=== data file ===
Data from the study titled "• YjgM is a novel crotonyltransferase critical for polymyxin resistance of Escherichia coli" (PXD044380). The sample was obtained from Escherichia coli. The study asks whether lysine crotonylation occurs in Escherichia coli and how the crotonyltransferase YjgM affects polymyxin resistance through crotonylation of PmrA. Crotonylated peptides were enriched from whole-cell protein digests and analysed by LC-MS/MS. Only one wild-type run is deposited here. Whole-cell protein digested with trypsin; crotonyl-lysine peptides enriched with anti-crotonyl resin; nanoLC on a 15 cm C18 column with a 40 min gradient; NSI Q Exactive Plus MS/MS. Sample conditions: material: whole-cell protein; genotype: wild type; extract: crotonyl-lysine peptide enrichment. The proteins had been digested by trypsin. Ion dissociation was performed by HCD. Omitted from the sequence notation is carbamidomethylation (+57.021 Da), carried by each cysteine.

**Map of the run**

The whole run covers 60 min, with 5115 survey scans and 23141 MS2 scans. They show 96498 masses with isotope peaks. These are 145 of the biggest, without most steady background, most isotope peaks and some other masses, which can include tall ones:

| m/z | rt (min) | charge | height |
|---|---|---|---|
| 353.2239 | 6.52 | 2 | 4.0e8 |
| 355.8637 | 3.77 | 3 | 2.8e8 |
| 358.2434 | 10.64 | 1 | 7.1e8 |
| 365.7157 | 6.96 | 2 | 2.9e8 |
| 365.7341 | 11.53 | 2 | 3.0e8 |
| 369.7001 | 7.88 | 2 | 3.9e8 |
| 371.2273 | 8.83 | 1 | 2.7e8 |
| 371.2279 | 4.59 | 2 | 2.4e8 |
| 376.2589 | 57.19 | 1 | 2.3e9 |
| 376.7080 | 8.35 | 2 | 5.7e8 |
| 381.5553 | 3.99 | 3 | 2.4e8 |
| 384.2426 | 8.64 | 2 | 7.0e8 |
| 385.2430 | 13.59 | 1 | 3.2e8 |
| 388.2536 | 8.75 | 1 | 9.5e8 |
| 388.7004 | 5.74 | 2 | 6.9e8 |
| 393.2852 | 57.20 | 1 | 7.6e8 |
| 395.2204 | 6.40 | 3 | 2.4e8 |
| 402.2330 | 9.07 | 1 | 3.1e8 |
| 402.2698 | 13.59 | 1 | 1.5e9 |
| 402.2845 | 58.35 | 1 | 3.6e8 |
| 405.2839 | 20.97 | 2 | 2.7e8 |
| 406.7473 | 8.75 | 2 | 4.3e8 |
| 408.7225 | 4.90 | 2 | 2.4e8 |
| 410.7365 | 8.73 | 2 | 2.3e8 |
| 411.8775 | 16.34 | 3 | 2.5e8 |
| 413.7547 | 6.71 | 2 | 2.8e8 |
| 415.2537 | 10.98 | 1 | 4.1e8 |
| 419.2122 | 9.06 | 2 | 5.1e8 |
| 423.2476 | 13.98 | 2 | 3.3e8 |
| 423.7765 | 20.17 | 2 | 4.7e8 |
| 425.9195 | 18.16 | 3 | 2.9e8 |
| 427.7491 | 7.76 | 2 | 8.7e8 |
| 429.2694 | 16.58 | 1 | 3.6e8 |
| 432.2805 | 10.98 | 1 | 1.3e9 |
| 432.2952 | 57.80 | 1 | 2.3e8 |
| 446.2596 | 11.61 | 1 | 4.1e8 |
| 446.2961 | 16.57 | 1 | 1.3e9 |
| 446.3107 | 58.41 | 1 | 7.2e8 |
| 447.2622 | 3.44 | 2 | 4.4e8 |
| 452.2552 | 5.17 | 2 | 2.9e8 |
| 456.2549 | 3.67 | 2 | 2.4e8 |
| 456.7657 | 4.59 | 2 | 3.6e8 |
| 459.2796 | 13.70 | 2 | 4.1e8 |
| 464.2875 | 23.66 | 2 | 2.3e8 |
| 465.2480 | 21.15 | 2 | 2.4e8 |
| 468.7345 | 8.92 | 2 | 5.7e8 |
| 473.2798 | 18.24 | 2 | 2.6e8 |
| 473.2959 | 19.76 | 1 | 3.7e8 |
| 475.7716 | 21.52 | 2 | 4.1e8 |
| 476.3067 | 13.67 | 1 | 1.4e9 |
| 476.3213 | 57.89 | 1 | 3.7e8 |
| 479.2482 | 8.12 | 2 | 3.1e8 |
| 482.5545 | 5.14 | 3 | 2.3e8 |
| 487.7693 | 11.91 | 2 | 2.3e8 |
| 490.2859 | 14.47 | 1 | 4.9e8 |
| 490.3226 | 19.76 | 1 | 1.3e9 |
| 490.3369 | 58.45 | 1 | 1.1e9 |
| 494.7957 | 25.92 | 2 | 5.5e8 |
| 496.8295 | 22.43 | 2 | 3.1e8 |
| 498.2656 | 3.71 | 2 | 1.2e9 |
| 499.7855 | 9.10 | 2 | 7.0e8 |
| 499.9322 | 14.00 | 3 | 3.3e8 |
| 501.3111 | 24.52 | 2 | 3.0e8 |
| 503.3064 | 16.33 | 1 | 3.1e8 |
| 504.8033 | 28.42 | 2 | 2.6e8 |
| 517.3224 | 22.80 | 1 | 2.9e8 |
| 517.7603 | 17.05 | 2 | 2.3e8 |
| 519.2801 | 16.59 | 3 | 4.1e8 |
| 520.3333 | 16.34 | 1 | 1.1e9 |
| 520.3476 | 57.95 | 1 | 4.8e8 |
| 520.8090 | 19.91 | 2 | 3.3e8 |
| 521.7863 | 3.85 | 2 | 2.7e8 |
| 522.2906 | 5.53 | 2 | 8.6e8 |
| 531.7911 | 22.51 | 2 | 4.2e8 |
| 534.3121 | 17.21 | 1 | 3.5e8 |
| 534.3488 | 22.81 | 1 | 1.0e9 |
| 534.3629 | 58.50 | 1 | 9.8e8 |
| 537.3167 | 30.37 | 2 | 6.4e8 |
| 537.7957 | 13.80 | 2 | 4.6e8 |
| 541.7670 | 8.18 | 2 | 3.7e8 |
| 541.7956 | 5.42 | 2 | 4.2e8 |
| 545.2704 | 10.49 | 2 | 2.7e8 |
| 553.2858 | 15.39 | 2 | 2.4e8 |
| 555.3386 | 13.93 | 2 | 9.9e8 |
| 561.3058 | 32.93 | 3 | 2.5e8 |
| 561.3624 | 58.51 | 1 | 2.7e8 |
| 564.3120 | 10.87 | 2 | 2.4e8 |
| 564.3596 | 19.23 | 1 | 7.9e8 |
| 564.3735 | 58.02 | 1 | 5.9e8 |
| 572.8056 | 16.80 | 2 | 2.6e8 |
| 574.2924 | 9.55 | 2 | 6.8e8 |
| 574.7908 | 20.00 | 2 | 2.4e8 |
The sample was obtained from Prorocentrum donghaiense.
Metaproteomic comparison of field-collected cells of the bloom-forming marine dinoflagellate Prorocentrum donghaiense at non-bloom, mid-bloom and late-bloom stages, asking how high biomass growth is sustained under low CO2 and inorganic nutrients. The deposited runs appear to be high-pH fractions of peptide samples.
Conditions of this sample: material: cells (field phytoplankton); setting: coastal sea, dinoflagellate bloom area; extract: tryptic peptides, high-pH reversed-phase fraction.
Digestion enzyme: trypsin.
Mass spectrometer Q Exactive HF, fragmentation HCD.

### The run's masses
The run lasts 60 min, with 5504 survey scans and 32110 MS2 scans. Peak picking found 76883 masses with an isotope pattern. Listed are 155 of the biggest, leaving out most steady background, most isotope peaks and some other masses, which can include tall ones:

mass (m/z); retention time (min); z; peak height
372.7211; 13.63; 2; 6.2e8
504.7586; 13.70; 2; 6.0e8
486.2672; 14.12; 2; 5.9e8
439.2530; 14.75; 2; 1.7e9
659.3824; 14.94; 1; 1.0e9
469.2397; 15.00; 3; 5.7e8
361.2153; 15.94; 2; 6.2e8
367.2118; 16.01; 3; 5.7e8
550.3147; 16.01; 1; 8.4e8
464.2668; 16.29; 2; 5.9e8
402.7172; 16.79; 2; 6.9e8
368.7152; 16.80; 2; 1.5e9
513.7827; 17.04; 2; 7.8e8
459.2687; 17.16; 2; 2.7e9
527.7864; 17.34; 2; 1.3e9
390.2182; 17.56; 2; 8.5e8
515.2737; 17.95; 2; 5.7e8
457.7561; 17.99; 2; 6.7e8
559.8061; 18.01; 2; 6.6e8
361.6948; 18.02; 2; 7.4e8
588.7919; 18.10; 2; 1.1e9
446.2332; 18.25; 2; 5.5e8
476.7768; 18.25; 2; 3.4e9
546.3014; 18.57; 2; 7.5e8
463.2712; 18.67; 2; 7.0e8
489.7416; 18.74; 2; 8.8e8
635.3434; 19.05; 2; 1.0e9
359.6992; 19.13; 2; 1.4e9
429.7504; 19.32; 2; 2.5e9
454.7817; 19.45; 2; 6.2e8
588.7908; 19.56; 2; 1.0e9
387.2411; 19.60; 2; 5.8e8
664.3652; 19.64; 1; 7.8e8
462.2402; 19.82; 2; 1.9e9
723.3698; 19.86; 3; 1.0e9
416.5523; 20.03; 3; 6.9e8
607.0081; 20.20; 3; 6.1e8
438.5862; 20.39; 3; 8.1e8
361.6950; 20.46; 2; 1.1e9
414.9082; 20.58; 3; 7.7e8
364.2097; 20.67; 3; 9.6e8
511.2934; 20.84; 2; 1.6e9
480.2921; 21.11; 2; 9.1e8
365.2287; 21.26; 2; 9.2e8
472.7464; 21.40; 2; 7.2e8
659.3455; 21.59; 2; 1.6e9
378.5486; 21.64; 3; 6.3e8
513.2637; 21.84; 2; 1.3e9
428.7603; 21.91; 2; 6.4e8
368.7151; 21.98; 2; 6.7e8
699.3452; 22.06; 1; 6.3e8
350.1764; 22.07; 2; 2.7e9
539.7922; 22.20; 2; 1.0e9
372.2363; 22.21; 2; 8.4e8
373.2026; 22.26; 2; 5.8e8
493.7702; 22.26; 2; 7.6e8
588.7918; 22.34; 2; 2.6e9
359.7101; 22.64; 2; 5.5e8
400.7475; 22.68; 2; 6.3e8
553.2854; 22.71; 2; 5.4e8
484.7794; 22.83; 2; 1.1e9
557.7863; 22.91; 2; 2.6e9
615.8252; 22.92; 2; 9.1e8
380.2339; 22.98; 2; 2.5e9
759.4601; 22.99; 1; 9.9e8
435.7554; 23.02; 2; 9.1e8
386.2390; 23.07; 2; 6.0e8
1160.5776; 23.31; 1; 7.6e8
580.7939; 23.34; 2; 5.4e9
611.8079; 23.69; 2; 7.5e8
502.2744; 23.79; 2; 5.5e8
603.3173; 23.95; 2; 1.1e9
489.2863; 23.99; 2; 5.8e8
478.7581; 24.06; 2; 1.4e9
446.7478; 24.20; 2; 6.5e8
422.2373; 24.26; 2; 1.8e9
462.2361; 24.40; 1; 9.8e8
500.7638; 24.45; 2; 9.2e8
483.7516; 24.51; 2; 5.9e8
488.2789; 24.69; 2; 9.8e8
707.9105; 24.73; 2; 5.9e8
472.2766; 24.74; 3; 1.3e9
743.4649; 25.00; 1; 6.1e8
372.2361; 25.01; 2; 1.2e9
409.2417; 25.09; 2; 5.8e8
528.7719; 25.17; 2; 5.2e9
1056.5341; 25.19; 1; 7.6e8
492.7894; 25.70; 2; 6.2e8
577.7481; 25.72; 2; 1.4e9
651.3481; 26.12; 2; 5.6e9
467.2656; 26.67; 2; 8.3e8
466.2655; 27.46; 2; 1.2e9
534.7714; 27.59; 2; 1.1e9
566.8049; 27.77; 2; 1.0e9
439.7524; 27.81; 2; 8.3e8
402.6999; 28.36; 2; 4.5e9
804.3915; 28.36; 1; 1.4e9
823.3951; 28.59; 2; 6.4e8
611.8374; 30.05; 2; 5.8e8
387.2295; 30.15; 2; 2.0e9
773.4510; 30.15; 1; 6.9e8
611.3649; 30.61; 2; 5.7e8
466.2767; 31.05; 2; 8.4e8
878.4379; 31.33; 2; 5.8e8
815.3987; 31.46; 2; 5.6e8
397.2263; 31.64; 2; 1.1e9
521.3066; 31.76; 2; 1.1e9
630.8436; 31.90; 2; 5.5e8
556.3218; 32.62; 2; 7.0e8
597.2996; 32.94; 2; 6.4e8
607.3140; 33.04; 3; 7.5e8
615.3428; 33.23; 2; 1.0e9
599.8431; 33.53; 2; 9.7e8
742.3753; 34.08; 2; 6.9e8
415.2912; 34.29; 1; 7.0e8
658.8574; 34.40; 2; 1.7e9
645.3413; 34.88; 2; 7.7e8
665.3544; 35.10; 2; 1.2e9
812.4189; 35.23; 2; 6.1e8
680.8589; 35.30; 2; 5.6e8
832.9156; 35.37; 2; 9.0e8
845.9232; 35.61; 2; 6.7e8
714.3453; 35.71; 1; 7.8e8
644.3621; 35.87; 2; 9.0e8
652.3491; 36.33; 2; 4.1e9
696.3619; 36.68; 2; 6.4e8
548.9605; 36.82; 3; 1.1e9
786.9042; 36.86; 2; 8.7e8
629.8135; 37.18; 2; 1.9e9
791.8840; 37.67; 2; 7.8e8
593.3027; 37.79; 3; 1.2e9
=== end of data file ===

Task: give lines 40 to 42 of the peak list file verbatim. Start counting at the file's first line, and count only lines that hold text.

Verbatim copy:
| 432.2952 | 57.80 | 1 | 2.3e8 |
| 446.2596 | 11.61 | 1 | 4.1e8 |
| 446.2961 | 16.57 | 1 | 1.3e9 |